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This bake was a set up for choices: a or b? Pumpkin bread or peanut butter cookies? Eggs first or oil? You do it or me? One big pan or two little pans? With a recipe that is a two part dump recipe (dump wet and mix, dump dry and mix), almost any choice works. Meanwhile, using the “a or b?” construction encourages a child to reply with longer utterances that recast the question into a sentence, instead of “yes/no.” Six months ago, if I asked, “Belle, do you want to crack eggs first or pour oil?” she would have said “eggs!” Three months ago, “I crack eggs first!” Now, “I want to crack eggs first, I no want to crack eggs, I’m a little bit scared, I want you crack eggs!”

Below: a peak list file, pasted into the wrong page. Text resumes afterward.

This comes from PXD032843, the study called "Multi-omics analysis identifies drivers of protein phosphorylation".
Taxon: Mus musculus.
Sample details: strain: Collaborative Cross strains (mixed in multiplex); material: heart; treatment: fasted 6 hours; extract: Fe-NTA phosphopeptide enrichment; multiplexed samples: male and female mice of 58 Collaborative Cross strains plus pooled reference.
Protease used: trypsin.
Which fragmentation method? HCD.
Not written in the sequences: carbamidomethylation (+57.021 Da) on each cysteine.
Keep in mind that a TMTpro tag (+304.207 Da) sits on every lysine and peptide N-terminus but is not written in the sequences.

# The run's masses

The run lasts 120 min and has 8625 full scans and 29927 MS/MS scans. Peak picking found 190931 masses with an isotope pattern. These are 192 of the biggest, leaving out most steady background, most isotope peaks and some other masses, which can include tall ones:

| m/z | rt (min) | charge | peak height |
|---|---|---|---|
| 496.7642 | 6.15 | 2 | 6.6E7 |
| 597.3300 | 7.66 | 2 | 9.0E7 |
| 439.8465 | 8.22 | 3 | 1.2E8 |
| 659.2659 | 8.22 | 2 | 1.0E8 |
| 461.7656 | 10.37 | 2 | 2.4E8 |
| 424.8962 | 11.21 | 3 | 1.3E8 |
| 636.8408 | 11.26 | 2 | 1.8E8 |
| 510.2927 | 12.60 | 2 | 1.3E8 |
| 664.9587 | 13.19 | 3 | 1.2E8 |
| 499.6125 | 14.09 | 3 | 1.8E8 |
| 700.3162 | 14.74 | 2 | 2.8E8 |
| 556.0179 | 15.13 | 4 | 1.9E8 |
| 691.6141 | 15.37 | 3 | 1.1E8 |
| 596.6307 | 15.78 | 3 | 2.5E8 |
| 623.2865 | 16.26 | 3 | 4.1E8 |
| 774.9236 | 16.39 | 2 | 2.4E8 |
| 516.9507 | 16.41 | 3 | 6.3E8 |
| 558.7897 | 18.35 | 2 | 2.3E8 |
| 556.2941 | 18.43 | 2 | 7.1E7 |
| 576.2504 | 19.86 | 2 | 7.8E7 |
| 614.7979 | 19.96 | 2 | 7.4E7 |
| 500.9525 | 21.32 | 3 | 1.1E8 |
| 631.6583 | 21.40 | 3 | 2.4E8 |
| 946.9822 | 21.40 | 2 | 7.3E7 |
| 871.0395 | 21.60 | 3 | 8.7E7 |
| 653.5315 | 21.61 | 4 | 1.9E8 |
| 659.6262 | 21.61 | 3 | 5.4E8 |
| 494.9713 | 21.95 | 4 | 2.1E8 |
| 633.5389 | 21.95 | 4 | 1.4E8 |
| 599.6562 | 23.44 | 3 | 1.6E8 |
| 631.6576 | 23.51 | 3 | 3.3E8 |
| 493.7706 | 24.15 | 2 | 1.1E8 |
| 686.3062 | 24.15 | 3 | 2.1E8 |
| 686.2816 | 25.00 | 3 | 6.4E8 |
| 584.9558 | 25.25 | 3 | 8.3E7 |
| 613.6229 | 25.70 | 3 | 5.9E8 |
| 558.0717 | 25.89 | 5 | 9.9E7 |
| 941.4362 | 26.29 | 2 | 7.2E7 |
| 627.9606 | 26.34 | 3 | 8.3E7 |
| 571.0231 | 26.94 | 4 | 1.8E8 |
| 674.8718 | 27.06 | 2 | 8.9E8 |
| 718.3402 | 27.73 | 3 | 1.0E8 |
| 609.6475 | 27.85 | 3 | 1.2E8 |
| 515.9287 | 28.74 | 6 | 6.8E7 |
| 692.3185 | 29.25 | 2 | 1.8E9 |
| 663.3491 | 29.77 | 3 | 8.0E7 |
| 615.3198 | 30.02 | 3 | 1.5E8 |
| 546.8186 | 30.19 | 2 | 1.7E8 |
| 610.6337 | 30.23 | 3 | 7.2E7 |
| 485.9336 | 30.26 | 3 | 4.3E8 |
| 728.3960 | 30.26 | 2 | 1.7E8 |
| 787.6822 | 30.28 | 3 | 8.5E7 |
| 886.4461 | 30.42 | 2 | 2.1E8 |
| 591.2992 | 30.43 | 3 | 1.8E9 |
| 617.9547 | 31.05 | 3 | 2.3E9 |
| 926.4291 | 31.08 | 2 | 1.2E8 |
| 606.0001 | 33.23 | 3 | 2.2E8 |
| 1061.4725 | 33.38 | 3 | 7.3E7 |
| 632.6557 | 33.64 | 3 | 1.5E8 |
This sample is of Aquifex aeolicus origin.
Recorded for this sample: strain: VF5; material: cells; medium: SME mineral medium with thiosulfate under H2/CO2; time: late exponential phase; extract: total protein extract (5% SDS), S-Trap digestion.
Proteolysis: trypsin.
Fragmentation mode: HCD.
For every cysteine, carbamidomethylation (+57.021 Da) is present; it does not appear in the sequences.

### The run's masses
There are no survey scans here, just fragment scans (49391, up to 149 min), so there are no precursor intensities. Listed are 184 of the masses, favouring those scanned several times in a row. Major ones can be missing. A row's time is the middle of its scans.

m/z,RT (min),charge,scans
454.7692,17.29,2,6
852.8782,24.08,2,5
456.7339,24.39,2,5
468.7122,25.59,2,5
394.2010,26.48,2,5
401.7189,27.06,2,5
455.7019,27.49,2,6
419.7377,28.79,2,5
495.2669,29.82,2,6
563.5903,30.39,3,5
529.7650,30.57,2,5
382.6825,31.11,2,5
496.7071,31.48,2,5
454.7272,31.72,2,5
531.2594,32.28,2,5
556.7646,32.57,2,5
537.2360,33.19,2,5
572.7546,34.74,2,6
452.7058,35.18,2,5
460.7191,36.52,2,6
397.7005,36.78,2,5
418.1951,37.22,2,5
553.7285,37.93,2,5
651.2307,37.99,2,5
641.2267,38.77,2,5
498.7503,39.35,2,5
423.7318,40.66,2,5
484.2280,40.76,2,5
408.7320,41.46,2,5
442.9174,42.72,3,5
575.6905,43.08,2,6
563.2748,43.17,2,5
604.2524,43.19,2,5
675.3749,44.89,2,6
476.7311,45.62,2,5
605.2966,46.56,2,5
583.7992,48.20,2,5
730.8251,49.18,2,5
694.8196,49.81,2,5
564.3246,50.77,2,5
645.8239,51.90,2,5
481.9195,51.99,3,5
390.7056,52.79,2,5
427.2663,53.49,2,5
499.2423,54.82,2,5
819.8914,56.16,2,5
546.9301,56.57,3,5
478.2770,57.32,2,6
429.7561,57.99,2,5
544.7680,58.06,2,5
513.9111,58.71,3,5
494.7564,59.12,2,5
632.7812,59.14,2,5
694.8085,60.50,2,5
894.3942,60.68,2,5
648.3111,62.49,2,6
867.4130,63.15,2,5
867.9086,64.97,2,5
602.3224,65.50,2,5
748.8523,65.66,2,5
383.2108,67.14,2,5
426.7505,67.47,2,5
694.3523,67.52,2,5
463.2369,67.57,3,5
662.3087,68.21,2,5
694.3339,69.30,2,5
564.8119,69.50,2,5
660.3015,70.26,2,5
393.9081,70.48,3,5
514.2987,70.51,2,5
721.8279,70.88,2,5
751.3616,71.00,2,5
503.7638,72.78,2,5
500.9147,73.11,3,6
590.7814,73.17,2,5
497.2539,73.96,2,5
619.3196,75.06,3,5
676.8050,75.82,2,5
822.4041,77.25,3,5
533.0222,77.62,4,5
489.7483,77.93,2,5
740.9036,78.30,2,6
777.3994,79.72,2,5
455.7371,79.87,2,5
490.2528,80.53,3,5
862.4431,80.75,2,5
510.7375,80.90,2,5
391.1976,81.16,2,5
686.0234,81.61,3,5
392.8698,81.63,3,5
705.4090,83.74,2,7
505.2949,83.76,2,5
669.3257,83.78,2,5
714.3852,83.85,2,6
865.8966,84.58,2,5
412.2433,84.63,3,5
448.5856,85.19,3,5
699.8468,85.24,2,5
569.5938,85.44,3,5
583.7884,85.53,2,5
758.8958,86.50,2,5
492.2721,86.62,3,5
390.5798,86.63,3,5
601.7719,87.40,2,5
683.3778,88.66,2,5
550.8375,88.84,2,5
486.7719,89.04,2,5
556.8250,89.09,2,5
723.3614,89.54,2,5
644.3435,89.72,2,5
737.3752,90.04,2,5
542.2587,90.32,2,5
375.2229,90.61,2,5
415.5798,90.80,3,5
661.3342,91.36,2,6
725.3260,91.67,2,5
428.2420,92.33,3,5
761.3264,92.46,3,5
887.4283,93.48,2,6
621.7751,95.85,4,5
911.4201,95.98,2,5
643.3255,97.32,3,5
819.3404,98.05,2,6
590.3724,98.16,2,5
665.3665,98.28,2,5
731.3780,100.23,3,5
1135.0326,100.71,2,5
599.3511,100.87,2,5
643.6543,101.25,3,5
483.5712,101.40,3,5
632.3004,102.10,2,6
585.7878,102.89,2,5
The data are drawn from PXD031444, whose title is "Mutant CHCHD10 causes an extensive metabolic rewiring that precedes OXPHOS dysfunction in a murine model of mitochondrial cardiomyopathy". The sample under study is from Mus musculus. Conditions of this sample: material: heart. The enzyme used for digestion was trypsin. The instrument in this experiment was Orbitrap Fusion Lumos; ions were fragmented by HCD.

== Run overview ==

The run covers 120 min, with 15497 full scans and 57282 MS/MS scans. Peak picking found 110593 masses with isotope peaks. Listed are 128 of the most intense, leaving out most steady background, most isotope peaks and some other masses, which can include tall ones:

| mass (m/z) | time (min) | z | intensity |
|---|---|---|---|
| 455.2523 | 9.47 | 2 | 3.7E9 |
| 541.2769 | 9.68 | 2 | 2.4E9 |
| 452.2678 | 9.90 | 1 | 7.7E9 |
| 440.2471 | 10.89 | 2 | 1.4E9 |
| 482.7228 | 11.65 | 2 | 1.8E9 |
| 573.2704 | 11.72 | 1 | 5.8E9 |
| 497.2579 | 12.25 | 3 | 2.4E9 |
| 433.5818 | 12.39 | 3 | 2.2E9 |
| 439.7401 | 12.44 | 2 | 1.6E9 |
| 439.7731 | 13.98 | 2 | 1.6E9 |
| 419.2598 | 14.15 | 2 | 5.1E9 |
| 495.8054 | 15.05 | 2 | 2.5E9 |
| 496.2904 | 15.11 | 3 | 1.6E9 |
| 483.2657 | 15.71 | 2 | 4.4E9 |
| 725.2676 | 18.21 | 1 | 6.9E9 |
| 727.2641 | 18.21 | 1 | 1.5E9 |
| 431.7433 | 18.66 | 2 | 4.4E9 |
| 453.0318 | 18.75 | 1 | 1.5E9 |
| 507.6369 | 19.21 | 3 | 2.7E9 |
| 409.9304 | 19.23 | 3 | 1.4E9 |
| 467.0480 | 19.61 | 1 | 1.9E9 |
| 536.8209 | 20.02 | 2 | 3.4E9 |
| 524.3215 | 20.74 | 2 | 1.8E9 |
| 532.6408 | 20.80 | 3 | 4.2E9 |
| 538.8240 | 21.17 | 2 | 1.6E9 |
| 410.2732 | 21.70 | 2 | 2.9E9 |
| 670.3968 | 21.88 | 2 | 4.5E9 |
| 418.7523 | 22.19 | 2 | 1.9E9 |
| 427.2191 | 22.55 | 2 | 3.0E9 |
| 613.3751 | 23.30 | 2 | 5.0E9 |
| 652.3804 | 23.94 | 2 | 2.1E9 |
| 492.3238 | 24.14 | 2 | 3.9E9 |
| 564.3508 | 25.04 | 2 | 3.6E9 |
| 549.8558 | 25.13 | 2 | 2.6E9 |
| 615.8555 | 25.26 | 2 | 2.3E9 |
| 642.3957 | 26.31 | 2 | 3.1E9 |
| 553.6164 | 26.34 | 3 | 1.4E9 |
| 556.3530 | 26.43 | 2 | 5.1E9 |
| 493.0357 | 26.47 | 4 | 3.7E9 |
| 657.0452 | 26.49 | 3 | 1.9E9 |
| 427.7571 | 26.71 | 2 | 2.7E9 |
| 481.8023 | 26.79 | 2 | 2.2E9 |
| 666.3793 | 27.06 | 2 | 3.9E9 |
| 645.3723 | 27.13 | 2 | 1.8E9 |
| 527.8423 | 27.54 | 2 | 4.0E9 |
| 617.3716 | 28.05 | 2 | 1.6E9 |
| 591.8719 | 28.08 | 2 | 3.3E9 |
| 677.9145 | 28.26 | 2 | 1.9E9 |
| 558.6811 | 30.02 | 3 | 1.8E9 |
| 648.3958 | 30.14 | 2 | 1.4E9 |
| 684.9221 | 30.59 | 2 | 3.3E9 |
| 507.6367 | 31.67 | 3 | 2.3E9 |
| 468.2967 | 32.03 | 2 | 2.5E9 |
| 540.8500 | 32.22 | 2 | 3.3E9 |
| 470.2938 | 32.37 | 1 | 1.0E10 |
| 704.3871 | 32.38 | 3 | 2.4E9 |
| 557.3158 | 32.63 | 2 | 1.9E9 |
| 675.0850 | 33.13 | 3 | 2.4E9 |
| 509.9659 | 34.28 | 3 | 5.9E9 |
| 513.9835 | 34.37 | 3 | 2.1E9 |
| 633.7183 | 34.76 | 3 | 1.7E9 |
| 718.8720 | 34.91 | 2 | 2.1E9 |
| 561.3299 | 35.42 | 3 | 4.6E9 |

Once finished with option A, I can ask Belle what else we need to do, working on her recall of option B. If she resists that choice again, I can offer “b or c?”
Meanwhile, offering choices that have no wrong answers builds independence and a positive emotional bond between caregiver and child – especially since Belle frequently hears me say “no!” as we try to keep certain toys away from Buddy.
Belle’s confidence continues to grow in the kitchen, and she’s started taking over certain tasks completely independently. Since it doesn’t really matter if there’s extra Crisco greasing the pan, Belle gets the pan, the giant jar of Crisco, and the paper towel – and I walk away until she tells me she’s done, at which point I do a quality check.